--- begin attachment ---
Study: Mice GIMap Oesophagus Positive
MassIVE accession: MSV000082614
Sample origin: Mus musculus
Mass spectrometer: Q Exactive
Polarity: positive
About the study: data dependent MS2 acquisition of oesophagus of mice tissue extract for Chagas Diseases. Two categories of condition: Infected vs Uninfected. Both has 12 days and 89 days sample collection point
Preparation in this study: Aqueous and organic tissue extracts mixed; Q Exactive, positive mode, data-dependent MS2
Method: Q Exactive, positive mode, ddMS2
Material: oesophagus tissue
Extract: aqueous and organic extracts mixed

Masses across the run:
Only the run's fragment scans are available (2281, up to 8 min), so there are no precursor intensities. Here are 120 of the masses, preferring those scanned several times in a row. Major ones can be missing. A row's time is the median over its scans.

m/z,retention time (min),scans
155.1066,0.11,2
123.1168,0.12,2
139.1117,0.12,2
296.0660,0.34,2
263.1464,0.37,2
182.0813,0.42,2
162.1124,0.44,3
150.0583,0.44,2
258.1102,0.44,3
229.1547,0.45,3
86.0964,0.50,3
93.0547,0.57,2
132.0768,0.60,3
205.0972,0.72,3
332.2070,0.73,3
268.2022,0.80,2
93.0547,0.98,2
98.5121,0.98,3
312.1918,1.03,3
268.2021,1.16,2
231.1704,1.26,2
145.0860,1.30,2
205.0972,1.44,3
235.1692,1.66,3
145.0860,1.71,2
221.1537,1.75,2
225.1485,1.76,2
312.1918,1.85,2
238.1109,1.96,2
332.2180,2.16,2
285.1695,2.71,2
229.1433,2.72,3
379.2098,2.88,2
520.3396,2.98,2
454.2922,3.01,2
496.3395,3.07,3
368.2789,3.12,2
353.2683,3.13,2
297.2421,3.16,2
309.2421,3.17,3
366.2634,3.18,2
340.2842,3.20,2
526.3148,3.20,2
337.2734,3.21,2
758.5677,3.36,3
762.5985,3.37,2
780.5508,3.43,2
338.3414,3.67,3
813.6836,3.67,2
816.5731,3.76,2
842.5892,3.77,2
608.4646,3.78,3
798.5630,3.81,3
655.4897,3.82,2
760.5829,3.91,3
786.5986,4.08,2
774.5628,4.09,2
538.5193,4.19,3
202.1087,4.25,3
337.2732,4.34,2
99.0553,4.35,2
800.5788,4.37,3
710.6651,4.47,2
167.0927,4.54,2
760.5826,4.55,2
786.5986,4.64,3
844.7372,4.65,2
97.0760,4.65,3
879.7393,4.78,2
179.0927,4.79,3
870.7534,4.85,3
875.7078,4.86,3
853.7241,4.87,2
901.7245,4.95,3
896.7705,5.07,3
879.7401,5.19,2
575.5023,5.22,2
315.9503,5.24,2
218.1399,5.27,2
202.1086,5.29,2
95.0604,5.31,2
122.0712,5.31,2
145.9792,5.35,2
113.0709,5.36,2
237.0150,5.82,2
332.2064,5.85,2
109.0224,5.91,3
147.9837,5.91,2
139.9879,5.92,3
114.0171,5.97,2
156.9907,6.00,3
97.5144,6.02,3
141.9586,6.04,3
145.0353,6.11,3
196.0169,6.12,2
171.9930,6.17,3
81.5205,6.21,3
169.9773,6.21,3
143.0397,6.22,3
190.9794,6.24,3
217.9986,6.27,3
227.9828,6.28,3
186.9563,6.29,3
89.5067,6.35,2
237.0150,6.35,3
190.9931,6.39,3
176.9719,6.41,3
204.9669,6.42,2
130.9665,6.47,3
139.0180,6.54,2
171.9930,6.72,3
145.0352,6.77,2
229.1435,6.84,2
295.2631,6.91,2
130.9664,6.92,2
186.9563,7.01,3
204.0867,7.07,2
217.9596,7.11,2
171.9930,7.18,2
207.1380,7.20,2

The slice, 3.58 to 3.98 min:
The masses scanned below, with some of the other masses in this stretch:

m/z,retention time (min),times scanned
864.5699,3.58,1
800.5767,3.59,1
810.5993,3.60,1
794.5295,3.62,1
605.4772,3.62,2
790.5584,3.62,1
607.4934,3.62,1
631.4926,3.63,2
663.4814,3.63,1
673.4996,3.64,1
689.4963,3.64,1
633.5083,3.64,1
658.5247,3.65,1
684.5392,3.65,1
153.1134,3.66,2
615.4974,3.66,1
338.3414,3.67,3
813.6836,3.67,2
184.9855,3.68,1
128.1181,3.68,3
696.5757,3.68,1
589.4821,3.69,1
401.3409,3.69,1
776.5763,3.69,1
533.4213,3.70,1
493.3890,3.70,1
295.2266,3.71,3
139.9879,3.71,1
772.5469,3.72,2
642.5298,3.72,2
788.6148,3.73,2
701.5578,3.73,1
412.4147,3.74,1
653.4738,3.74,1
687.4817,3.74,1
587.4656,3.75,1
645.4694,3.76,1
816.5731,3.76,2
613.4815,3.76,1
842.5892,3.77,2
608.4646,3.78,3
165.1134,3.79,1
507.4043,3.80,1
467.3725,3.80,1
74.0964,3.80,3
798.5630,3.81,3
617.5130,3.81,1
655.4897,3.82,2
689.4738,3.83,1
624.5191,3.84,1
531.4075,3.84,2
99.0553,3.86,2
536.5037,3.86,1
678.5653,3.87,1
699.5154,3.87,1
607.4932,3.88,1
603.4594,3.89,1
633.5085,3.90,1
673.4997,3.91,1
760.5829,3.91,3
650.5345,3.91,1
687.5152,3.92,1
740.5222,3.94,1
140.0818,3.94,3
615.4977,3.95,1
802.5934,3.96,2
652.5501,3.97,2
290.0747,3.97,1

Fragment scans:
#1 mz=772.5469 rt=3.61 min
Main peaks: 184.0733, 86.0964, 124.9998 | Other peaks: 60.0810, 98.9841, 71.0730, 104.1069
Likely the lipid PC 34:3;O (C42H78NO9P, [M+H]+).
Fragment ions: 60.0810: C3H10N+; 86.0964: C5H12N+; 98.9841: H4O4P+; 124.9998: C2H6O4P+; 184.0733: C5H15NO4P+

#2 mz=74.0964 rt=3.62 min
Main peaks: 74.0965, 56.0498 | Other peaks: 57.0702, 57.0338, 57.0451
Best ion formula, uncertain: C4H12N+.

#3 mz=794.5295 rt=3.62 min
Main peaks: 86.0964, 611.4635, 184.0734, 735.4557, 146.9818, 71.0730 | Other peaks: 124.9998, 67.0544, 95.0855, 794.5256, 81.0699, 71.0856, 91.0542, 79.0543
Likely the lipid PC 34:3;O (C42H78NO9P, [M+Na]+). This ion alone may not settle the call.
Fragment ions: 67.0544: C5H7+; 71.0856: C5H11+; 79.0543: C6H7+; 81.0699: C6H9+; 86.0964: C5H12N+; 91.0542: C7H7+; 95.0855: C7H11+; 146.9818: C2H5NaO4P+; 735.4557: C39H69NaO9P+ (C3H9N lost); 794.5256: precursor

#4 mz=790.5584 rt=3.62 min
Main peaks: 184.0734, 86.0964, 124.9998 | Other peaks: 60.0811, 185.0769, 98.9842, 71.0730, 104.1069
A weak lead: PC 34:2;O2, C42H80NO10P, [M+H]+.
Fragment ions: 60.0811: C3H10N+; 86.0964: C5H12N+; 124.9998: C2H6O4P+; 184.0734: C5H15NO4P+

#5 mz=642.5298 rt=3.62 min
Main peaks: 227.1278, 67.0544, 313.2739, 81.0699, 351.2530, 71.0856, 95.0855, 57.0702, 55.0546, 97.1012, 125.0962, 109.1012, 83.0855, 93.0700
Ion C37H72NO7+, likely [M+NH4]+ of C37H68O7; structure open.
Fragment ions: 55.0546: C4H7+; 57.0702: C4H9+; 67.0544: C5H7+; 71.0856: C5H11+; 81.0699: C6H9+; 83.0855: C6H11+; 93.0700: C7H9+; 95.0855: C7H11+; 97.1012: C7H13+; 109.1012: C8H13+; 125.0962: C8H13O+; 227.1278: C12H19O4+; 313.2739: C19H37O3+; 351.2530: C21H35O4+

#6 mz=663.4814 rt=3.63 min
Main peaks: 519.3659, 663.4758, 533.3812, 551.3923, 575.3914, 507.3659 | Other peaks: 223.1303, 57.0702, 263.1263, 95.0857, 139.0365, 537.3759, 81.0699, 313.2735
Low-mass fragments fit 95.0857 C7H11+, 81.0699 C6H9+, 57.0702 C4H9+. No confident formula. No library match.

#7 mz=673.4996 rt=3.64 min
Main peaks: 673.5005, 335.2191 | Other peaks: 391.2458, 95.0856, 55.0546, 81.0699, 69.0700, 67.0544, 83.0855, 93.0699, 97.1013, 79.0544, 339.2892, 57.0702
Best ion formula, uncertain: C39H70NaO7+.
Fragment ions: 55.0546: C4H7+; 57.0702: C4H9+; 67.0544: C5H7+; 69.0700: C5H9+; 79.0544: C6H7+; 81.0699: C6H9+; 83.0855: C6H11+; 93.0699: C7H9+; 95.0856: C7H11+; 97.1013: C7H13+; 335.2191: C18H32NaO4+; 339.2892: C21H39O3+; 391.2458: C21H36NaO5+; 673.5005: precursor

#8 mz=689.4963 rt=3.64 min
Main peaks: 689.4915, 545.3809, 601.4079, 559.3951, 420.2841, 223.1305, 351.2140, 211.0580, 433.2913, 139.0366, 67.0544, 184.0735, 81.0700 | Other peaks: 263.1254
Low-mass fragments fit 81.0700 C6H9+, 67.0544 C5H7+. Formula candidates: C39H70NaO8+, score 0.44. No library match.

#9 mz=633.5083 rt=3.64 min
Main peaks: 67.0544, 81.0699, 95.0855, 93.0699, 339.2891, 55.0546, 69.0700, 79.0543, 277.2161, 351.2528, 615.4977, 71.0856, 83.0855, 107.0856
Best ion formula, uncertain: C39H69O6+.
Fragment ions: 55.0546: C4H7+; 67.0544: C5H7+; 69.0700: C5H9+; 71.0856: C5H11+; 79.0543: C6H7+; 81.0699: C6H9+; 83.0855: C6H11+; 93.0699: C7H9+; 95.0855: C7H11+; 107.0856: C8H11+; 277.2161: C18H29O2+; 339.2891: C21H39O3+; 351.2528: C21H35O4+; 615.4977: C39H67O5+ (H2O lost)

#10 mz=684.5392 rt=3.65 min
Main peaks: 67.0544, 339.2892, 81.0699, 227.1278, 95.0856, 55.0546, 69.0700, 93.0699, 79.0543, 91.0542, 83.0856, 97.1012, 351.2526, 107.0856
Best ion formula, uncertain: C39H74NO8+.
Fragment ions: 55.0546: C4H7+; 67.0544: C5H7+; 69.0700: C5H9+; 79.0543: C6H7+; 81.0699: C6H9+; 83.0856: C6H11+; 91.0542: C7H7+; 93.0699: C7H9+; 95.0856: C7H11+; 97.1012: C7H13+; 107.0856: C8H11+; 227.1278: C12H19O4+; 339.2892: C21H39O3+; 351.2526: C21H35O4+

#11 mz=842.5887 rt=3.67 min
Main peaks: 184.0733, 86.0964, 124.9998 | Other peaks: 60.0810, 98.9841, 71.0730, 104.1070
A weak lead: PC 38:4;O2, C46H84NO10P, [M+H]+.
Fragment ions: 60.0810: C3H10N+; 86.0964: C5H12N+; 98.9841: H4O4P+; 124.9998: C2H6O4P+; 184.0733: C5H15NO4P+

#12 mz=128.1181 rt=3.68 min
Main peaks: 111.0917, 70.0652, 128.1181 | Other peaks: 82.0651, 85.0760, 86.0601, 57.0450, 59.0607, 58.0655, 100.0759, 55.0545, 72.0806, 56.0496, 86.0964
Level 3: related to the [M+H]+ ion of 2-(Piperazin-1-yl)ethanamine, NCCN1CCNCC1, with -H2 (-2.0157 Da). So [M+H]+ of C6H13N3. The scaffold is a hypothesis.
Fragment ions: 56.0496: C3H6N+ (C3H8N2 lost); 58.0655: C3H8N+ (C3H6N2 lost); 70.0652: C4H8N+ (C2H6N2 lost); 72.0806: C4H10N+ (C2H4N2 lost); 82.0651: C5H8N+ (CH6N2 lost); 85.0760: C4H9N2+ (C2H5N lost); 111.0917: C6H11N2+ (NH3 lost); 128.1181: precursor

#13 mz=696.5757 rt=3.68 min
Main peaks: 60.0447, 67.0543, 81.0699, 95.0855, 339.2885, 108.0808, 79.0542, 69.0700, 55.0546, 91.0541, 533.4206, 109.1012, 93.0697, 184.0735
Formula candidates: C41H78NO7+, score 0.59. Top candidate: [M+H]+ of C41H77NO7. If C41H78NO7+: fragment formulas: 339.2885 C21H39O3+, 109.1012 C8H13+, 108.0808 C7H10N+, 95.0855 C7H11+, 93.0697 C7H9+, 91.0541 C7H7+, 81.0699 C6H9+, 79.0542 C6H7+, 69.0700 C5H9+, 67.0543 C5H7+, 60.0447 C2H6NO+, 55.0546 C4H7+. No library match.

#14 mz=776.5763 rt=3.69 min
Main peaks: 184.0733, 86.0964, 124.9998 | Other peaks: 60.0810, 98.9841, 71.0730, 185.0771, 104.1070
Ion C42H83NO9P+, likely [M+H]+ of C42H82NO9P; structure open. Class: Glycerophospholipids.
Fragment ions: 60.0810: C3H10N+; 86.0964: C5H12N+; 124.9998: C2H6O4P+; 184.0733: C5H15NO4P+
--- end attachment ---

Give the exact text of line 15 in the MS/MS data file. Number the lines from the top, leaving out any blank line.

123.1168,0.12,2